The following recommendations were put into the final report and put forward to help me with my studies:

  • scanner and printer – this would allow me to print out all the materials I would need (particularly useful for doing my dissertation and printing out/analysing papers)
  • Read and Write (text to speech software) – for me, the most useful piece of software and I wish I had known about it earlier. I mainly used this for when I was writing my assignments, as it would read aloud to me as I was typing so I could notice if there were any mistakes, which was extremely useful. There was also a feature for when I was researching for assignments to use different coloured highlighters. Read and Write would then store them all in one place, I could make each colour for particular subjects/ideas, and wouldn’t have to go back to find them each time. 
  • Dragon Naturally Speaking (speech to text software) – This bit of kit is amazing. Think Siri but smarter. You train Dragon to recognise how you speak and get used to your accent (coming from Yorkshire I was sceptical it would understand me…) but it came in handy when doing my work but I was feeling tired or didn’t have the energy to write out thousands of words in a short space of time.
  • MindView – this is a mind mapping software. It allowed me to create mindmaps on my laptop for assignment outlines. I was able to easily access them, and they were easier to read than paper versions. 
  • Audio recorder and software – mainly used for recording lectures so I could focus on the key points, but have all of it to listen back to if I needed to.

As well as these, I was given an ergonomic chair (to help with my posture and my pain if sat down for long periods – normal office chairs are super uncomfortable. The chair was made-to-measure)footresta laptop stand, and an external monitor

We initially thought the laptop I had at the time would be suitable to run all this new software on – but when the suppliers came to fit it all, they ran into a problem. My laptop wasn’t powerful enough to run some of the software I needed. Luckily, DSA meant that they offered laptops to those who needed them. The catch – they had just updated the rules, meaning everyone now had to pay £200 if you wanted a laptop from them. That aside, I had everything I needed to help me when studying.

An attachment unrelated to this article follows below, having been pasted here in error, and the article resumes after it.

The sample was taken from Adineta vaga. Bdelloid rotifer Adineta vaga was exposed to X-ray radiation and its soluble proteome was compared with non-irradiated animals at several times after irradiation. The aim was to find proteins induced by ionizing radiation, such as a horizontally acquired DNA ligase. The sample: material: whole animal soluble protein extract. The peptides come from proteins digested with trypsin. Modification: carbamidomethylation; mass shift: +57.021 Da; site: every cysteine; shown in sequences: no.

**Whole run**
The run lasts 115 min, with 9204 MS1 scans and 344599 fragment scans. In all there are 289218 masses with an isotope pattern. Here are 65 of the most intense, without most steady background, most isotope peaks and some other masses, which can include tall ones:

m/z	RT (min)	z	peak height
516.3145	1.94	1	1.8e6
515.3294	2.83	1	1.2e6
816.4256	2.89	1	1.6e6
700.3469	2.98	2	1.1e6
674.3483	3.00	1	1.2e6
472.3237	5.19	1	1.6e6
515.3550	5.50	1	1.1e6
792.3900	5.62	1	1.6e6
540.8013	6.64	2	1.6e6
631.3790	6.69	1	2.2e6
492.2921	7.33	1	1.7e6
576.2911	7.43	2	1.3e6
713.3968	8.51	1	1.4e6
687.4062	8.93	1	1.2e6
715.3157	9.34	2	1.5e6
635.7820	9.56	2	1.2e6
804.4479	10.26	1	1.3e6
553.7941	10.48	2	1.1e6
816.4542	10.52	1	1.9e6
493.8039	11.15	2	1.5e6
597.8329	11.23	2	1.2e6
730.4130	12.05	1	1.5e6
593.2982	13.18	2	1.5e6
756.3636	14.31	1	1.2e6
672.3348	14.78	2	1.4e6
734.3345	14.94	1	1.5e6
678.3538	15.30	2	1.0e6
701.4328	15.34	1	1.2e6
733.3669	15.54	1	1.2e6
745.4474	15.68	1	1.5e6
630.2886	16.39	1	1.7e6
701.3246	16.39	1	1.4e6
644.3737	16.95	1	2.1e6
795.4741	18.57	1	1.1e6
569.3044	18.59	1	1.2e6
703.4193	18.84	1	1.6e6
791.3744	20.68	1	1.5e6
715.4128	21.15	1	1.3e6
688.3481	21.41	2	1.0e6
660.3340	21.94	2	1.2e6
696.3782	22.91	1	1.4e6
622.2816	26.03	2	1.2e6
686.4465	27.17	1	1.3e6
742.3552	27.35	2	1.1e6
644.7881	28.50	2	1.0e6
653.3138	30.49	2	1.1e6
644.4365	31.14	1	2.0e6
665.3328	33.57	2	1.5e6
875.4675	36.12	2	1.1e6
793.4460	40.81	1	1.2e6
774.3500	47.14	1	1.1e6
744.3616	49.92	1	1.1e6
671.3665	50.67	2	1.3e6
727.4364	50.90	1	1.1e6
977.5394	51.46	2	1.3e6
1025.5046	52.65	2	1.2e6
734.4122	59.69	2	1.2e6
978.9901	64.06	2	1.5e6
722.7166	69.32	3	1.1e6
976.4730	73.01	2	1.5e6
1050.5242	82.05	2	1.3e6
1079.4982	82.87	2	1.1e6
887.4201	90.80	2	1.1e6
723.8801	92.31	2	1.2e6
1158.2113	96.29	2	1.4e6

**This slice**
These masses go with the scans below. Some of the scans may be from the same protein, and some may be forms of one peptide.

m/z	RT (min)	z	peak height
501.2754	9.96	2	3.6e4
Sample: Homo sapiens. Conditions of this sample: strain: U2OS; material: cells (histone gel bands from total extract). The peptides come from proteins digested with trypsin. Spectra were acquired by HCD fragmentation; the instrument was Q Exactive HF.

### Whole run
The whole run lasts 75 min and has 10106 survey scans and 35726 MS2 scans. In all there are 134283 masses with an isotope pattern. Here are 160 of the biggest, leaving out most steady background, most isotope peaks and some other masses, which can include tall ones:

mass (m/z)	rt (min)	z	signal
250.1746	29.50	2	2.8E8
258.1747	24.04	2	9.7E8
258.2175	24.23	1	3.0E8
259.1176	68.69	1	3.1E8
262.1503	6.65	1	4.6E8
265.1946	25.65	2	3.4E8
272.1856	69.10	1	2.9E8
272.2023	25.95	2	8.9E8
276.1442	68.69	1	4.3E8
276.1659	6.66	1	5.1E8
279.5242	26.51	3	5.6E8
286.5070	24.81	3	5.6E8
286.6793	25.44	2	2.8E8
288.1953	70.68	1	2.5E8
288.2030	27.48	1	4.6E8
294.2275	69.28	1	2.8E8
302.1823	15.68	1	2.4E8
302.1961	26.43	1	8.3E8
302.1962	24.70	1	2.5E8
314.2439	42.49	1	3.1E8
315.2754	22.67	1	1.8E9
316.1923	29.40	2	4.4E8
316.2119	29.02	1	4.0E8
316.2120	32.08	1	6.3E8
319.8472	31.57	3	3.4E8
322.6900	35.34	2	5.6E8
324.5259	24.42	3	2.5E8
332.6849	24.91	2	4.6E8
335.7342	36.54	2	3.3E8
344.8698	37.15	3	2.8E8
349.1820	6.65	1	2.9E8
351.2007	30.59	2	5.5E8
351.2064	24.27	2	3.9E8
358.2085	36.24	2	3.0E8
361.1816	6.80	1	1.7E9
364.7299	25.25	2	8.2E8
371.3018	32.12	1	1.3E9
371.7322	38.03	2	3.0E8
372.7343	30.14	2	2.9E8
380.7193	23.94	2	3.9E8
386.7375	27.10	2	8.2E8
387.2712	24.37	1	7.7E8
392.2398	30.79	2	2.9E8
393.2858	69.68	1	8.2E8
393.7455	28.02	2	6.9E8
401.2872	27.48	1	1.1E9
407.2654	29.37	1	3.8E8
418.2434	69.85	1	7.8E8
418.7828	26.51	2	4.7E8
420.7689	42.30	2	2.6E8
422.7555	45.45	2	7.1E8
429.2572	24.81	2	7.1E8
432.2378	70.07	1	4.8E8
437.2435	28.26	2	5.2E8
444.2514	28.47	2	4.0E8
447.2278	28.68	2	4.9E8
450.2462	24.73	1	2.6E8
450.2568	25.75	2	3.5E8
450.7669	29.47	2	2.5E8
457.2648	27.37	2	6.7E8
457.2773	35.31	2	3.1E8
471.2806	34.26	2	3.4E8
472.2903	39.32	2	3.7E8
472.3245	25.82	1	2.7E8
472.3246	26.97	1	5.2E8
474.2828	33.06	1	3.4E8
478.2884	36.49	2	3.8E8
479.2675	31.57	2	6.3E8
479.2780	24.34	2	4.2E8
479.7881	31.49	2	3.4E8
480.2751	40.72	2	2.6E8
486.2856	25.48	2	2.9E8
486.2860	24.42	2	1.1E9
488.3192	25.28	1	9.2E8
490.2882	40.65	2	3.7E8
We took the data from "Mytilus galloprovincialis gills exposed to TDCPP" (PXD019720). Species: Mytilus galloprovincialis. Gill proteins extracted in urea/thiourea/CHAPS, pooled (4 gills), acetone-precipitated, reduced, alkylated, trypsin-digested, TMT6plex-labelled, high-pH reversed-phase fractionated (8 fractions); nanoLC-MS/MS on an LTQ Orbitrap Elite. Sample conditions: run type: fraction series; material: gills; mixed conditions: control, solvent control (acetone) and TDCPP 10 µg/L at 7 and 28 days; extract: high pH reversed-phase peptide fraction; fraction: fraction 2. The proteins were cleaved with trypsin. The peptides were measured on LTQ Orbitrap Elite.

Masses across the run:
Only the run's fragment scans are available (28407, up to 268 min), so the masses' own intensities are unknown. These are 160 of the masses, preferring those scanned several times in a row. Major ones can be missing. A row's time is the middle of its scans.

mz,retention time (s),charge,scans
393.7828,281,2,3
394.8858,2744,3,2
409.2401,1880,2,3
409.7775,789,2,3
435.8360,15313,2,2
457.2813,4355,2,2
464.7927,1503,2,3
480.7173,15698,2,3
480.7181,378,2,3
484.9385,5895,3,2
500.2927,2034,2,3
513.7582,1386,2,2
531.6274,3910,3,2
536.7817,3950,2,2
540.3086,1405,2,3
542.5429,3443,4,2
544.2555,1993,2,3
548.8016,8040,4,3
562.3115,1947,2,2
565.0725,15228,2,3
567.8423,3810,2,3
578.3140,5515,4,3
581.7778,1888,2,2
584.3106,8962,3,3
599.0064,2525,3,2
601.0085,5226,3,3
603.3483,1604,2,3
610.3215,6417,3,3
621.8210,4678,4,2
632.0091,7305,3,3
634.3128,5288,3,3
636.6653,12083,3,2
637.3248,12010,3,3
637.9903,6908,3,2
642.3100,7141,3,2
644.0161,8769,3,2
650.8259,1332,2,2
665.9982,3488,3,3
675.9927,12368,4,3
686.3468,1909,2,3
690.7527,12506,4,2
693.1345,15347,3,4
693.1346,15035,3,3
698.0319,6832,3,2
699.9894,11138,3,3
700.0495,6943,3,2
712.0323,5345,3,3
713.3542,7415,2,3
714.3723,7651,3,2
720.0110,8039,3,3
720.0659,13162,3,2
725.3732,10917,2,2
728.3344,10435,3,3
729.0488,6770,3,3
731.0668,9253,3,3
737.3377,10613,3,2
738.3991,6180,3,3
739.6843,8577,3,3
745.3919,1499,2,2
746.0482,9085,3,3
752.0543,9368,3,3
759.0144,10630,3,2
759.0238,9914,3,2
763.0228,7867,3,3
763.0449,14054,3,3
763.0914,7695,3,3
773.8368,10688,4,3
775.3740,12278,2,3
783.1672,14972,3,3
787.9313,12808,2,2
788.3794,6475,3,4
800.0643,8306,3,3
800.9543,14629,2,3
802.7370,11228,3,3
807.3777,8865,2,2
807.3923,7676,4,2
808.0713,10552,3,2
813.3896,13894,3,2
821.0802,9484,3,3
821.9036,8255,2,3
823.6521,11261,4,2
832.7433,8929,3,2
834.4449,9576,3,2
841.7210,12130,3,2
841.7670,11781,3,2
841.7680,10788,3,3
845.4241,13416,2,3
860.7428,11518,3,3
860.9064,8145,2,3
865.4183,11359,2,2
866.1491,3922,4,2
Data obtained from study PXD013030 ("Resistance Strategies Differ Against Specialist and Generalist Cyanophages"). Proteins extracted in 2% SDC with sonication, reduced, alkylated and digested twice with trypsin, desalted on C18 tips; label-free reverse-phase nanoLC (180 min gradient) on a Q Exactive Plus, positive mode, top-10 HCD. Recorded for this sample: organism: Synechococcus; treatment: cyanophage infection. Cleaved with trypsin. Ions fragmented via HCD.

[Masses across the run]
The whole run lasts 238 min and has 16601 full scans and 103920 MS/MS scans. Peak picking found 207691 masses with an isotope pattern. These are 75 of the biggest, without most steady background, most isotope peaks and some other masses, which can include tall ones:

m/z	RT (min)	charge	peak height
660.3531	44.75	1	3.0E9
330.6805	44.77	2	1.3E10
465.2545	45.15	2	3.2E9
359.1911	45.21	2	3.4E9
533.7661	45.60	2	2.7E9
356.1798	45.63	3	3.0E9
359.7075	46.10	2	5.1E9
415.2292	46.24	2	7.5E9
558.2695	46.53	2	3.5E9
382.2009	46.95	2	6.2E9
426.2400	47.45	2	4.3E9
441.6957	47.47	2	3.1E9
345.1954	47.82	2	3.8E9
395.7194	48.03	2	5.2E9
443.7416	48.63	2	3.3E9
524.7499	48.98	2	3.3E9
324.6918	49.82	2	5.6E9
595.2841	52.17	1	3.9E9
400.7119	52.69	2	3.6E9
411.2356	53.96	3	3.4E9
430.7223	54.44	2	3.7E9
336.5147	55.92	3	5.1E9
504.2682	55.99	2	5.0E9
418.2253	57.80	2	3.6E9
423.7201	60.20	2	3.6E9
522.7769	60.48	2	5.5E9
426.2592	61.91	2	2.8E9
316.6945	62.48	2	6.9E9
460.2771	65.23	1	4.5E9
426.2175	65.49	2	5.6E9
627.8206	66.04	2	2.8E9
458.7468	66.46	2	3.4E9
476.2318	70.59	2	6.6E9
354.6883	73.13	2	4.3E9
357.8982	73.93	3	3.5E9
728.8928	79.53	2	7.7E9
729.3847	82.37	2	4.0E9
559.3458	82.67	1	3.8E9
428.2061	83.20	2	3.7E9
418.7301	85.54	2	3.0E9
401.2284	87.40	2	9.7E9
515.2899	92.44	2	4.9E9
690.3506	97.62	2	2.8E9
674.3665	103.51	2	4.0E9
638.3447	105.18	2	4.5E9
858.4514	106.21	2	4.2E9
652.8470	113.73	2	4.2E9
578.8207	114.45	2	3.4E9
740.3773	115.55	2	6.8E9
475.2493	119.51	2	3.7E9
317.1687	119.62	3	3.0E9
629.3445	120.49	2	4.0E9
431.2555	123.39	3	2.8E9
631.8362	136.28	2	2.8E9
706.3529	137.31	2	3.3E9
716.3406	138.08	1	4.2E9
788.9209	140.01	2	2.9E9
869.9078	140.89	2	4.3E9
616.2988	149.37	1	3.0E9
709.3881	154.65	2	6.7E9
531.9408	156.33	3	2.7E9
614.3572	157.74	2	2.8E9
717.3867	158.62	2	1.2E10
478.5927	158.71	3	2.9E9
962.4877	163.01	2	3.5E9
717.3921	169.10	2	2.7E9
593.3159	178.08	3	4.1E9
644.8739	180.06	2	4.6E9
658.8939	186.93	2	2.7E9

I was able to keep everything I was given, so my chair and footrest now live at work.

Next, I was able to apply for my student accommodation. My parents spoke at length with Student Support and Accommodations services at NTU to assess my options. I was always going to stay on campus, as that way I was able to access everything I needed, have my own space and the staff were able to help if I needed it. I Was able to go back and visit the accommodation a few times and I even got to pick my specific room.

Months went by and results day had passed.  I kept checking my SFE online account to see that everything was in order. However, my tuition and maintenance loan application still said: “Awaiting confirmation” or something to that effect. Long story short, when I finally got to speak to a senior member of staff, it turns out my DSA application had somehow overwritten my other application. The whole process was a very stressful and inaccessible one, meaning I was considering dropping out of university before I had even got there, but they managed to sort it all out in the end.


I was able to move into my halls of residence a few days before others. This gave me a chance to settle in and get used to my surroundings before it was full of my flatmates. 

Freshers Week wasn’t the nicest experience. I don’t drink and haven’t really been around many people who have drunk a lot. The nights were very loud and I felt very anxious. I mainly just hibernated in my room watching Netflix or YouTube, trying to drown out the loud music. I know that isn’t what you’re supposed to do but it just wasn’t my thing, but that is what Freshers is geared towards. 

Throughout my time at university, I had an Access Statement which detailed my disabilities and what help I needed. This was given to my personal tutor(s) and lectures to help them understand what I needed and be aware of my situation. The statement also allowed me to gain deadline extensions (if I needed them) on assignments. 

I was mostly able to access the lecture and seminar PowerPoint slides to read beforehand on my iPad and laptop and during the lecture. 

If I was meeting new tutors, I took it upon myself to introduce myself to them and make them aware of my situation, regardless of them seeing my access statement. Most were extremely helpful and made my experience more positive.

My DSA allowed me to also have a non-medical support mentor. She would help me with planning my assignments and helping me with accessing materials and the best way to organise my work and proofreading. I found this extremely useful and would definitely recommend it. 

During my three years at NTU, I stayed in halls of residence. This was for my own safety and ease of access. Student houses are often old and inaccessible, so that wasn’t an option for me. My friend and I decided we would stay in halls of residence together, we were able to stay in the same flat and still be on campus. I enjoyed living on campus throughout my time at university. 


So…you might be wondering, what am I doing now?

I have a job working as an Administrative Assistant for a Civil Service department in Leeds. I have been in employment since November 2018. At the moment I am working part-time, as I was unsure of how I would cope with full-time work.

Reed in Partnership: Better Working Futures programme helped me in gaining employment. They not only helped me find a job but helped me massively with interview techniques and gaining confidence. 

I really hope this post has been useful. If you are at university or in employment with a disability, what advice would you give to others?

Ella x

You can follow Ella’s blog, Life of Ella, here.